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Topic: How to increase resolution of analog input (Problem Solved - Thanks) (Read 4317 times)previous topic - next topic

R3/R4 - yes, this just sets a DC signal for you to multiply.
R1  sensor
R2 - gain control.

Could also put your part in place of R4, use R3 of 100K and set R1/R2 for gain of ~20 (10K, 200K)
Vin then = 5V*(3k/103K) = .145mV, Vout = 2.912
Vin = 5V*(5K/105) = .238mV, Vout = 4.76

Math is  straightforward, find a combination that works with the parts you have.
Designing & building electrical circuits for over 25 years.  Screw Shield for Mega/Due/Uno,  Bobuino with ATMega1284P, & other '328P & '1284P creations & offerings at  my website.

fkeel

while I will be needing thos opamps ... I still ended up doing some fun things with my sensors :-D ...
check it out: http://arduino.cc/forum/index.php/topic,53357.0.html
http://embodimentlabs.tumblr.com/
http://paulstrohmeier.info/

In that case, take the voltage out from the original ciruit, offset it down in DC level and then add some more gain for wider response.
What you need is a non-inverting summing amplifier
http://masteringelectronicsdesign.com/how-to-derive-the-summing-amplifier-transfer-function/
but you need a -2.5v source to add in.

maybe something like this
http://www.maxim-ic.com/datasheet/index.mvp/id/1728/t/al
Designing & building electrical circuits for over 25 years.  Screw Shield for Mega/Due/Uno,  Bobuino with ATMega1284P, & other '328P & '1284P creations & offerings at  my website.

fkeel

I only saw your last reply right now... I dont understand what your saying - What case are you referring to?

Ok, I sort of understand the content of the first link, however I dont quite understand what benefit that has over this first circuit you suggested.  The second link points to an elaborate "voltage inverter"?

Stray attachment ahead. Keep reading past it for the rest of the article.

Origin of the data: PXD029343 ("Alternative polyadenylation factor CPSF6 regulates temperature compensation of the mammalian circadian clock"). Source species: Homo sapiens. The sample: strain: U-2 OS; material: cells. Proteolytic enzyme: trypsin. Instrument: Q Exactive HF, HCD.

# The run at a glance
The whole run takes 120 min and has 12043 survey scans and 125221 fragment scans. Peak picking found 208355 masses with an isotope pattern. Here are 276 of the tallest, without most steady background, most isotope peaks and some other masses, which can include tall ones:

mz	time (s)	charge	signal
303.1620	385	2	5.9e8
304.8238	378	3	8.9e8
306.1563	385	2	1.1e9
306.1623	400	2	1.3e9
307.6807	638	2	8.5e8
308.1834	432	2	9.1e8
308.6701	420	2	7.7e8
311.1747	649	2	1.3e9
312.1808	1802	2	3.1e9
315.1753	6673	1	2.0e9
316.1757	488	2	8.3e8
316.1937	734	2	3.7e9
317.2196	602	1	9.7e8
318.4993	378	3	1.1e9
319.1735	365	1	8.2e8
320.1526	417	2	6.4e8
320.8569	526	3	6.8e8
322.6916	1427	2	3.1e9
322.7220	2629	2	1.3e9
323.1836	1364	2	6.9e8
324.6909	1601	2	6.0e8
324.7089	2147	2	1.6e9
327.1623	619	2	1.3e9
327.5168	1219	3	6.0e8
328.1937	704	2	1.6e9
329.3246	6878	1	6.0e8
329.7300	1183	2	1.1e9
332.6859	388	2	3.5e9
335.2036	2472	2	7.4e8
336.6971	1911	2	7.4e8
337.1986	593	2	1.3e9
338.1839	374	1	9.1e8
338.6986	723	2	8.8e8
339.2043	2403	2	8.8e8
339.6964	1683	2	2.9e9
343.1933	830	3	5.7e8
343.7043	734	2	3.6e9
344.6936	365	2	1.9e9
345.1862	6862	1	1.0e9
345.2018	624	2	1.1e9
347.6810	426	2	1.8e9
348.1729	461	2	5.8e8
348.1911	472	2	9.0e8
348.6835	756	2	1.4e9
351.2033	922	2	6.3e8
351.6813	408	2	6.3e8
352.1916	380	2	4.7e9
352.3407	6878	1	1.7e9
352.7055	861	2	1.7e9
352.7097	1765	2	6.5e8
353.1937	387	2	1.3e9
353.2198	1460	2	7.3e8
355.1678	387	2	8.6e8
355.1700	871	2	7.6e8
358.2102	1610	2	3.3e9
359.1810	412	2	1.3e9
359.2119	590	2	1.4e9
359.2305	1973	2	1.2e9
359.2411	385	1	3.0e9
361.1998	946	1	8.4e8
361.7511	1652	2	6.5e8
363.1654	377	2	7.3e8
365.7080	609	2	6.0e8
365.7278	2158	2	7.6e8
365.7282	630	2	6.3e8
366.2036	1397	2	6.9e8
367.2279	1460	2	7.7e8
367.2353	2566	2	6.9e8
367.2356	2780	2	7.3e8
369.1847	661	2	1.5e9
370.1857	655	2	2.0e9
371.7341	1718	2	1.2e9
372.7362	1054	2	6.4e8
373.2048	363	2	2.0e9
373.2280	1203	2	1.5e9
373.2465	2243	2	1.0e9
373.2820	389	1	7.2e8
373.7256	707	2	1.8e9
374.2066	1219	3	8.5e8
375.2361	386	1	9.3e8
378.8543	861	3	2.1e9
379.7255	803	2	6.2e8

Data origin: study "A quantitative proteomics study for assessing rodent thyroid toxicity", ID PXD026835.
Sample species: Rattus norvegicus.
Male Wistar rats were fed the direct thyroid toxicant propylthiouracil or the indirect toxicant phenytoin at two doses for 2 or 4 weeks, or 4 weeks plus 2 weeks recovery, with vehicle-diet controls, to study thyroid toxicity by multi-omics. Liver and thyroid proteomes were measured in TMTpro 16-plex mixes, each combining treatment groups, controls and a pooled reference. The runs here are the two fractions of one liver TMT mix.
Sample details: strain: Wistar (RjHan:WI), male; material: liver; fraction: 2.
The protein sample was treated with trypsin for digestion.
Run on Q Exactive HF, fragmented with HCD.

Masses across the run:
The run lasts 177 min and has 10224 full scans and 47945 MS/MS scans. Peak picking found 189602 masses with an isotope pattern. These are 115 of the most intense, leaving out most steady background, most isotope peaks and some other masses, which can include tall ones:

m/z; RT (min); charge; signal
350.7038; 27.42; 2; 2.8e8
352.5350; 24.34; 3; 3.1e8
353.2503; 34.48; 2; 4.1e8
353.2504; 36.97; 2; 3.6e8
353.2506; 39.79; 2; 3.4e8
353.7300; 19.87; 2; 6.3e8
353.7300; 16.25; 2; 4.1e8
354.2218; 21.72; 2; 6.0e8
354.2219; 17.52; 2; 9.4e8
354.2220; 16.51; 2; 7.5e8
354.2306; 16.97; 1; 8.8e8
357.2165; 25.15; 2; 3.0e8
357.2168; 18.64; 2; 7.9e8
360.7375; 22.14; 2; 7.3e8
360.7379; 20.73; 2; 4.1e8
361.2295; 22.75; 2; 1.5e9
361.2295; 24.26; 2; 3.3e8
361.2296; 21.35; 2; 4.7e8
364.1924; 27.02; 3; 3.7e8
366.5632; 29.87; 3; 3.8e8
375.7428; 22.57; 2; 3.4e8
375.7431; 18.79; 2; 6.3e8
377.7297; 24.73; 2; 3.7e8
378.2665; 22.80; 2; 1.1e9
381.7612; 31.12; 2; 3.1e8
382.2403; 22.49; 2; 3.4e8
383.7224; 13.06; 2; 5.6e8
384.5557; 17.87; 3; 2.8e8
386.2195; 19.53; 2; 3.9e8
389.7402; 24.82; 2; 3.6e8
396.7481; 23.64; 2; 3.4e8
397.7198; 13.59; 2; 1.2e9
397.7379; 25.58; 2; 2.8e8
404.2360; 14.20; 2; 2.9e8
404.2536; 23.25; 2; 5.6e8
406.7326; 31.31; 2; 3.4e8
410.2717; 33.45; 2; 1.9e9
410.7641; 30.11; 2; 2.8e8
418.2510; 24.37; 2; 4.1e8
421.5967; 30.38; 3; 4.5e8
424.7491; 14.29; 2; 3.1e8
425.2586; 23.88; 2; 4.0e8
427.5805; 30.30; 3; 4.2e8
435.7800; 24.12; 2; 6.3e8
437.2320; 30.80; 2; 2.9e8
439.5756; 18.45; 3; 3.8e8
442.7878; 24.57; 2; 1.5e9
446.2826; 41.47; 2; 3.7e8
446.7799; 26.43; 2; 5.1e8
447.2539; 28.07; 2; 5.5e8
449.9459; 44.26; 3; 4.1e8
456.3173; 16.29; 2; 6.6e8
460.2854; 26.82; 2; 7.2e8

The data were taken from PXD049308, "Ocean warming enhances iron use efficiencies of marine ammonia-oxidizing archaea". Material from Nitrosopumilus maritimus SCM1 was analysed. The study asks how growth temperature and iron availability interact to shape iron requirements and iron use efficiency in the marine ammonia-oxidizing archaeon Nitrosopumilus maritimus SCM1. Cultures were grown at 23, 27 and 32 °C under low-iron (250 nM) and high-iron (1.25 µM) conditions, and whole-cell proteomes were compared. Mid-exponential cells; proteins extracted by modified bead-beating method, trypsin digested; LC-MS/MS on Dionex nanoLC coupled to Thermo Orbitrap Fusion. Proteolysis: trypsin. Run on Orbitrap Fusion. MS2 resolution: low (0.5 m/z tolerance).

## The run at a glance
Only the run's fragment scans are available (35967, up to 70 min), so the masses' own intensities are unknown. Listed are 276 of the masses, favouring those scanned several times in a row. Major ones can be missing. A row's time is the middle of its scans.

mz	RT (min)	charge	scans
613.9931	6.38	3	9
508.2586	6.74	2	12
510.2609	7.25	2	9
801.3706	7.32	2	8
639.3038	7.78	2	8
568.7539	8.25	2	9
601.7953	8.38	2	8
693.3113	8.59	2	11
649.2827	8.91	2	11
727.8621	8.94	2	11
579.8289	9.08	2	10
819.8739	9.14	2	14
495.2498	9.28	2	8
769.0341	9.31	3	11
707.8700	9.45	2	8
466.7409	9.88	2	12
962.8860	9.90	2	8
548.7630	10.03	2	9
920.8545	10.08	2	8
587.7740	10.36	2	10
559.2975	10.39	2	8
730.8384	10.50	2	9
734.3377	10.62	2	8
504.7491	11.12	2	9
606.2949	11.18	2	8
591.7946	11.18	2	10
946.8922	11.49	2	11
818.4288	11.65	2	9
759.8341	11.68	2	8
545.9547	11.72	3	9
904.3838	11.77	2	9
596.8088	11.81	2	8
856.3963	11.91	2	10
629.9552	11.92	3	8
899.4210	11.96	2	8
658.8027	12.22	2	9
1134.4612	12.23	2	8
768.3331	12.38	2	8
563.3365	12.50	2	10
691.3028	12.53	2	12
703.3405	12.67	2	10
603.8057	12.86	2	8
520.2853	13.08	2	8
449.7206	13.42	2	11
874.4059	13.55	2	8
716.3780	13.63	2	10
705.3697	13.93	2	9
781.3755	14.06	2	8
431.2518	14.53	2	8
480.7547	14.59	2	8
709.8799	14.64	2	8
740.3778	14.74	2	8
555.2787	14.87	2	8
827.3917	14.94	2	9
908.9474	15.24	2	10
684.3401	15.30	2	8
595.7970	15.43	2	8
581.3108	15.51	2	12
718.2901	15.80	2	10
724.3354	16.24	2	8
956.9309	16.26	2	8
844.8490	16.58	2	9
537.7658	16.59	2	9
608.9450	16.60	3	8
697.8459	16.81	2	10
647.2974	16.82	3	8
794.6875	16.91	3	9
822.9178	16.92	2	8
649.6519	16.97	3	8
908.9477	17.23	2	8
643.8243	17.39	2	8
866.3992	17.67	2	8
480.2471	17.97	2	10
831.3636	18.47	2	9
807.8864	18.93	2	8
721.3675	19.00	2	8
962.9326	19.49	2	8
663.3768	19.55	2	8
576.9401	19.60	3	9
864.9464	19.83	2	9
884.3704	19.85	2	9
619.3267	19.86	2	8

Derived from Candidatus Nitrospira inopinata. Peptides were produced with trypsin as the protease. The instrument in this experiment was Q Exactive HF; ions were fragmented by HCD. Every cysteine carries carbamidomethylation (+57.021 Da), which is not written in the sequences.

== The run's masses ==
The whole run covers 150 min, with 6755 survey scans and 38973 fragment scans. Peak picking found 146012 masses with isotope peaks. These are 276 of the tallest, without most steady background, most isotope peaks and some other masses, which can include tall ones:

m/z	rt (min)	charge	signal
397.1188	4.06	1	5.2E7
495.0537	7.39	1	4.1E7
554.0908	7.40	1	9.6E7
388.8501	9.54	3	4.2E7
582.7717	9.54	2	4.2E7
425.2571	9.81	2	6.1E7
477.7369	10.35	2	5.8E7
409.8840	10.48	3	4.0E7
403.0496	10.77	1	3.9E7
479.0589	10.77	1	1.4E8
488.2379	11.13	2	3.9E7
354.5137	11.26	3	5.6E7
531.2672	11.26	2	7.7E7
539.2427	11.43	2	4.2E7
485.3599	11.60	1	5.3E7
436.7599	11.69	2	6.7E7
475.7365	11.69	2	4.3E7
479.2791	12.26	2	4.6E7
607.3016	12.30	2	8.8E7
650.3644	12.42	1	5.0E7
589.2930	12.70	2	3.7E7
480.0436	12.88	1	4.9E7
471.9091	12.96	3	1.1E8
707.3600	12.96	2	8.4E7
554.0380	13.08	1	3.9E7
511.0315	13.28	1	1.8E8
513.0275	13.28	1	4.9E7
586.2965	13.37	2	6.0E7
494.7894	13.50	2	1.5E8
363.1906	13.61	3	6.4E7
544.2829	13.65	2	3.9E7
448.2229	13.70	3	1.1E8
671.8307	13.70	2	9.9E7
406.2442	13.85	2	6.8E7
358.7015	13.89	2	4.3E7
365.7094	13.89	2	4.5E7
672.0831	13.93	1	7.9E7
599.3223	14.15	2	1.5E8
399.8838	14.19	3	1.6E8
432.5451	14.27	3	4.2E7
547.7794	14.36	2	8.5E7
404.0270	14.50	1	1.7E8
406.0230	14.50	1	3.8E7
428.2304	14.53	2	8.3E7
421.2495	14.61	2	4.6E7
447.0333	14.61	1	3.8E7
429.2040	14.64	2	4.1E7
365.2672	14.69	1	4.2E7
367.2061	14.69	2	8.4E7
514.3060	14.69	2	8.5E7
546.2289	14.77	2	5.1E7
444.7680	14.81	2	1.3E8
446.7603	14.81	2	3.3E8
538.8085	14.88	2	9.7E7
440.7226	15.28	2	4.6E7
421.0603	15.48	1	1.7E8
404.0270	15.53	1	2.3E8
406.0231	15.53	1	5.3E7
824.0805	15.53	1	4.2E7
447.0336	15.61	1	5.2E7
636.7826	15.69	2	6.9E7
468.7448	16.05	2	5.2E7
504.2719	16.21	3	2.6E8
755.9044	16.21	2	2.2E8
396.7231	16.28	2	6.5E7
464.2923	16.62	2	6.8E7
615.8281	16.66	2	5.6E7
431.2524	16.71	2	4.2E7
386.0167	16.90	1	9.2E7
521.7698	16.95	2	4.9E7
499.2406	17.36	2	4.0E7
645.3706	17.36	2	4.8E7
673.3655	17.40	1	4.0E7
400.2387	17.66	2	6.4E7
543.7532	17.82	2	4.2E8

Why would I want to do it this way?

****

Anyway, I got myself some of the opamps & capacitors you originally suggested. I hope to get around testing this soon, though I am sort of swamped with university stuff at the moment. The capacitors are just add in parellel between Voltage in & Ground, correct? Their function is basically a low pass filter and the 0.1mf capacitor filters higher frequency signals, while the 1mf prevents noise with slightly lower frequency?

(sorry if I'm asking really simple/silly questions I just have no knowledge of electronics whatsoever, and I just want to double check that I actually understand what I am doing.)

Cheers

P.
http://embodimentlabs.tumblr.com/
http://paulstrohmeier.info/

I don't know anymore, been too long, need to review what it was you were doing.
I think I was suggesting a way to change the DC level so your ac signal could be amplified more so the ADC could take samples over a wider range.
Designing & building electrical circuits for over 25 years.  Screw Shield for Mega/Due/Uno,  Bobuino with ATMega1284P, & other '328P & '1284P creations & offerings at  my website.

fkeel

got it. makes sense.

if I want to use a 0.1mf and 1mf capacitor to reduce noise, where would I put them, assuming I am using the set up you suggested?
( http://arduino.cc/forum/index.php?action=dlattach;topic=53242.0;attach=883;image )

To my best understanding, I connect them between +5v and ground and I connect them in parallel - so even before R3. However intuitivly I would connect them after R2.

Could you give me a pointer as to where to add them to your schematic?

Thanks

p.
http://embodimentlabs.tumblr.com/
http://paulstrohmeier.info/

Put them across the noise source going into the op amp, so across the +in or the -in terminal to ground, whichever side your sensor goes in.
Stop the noise before it gets amplified.
Designing & building electrical circuits for over 25 years.  Screw Shield for Mega/Due/Uno,  Bobuino with ATMega1284P, & other '328P & '1284P creations & offerings at  my website.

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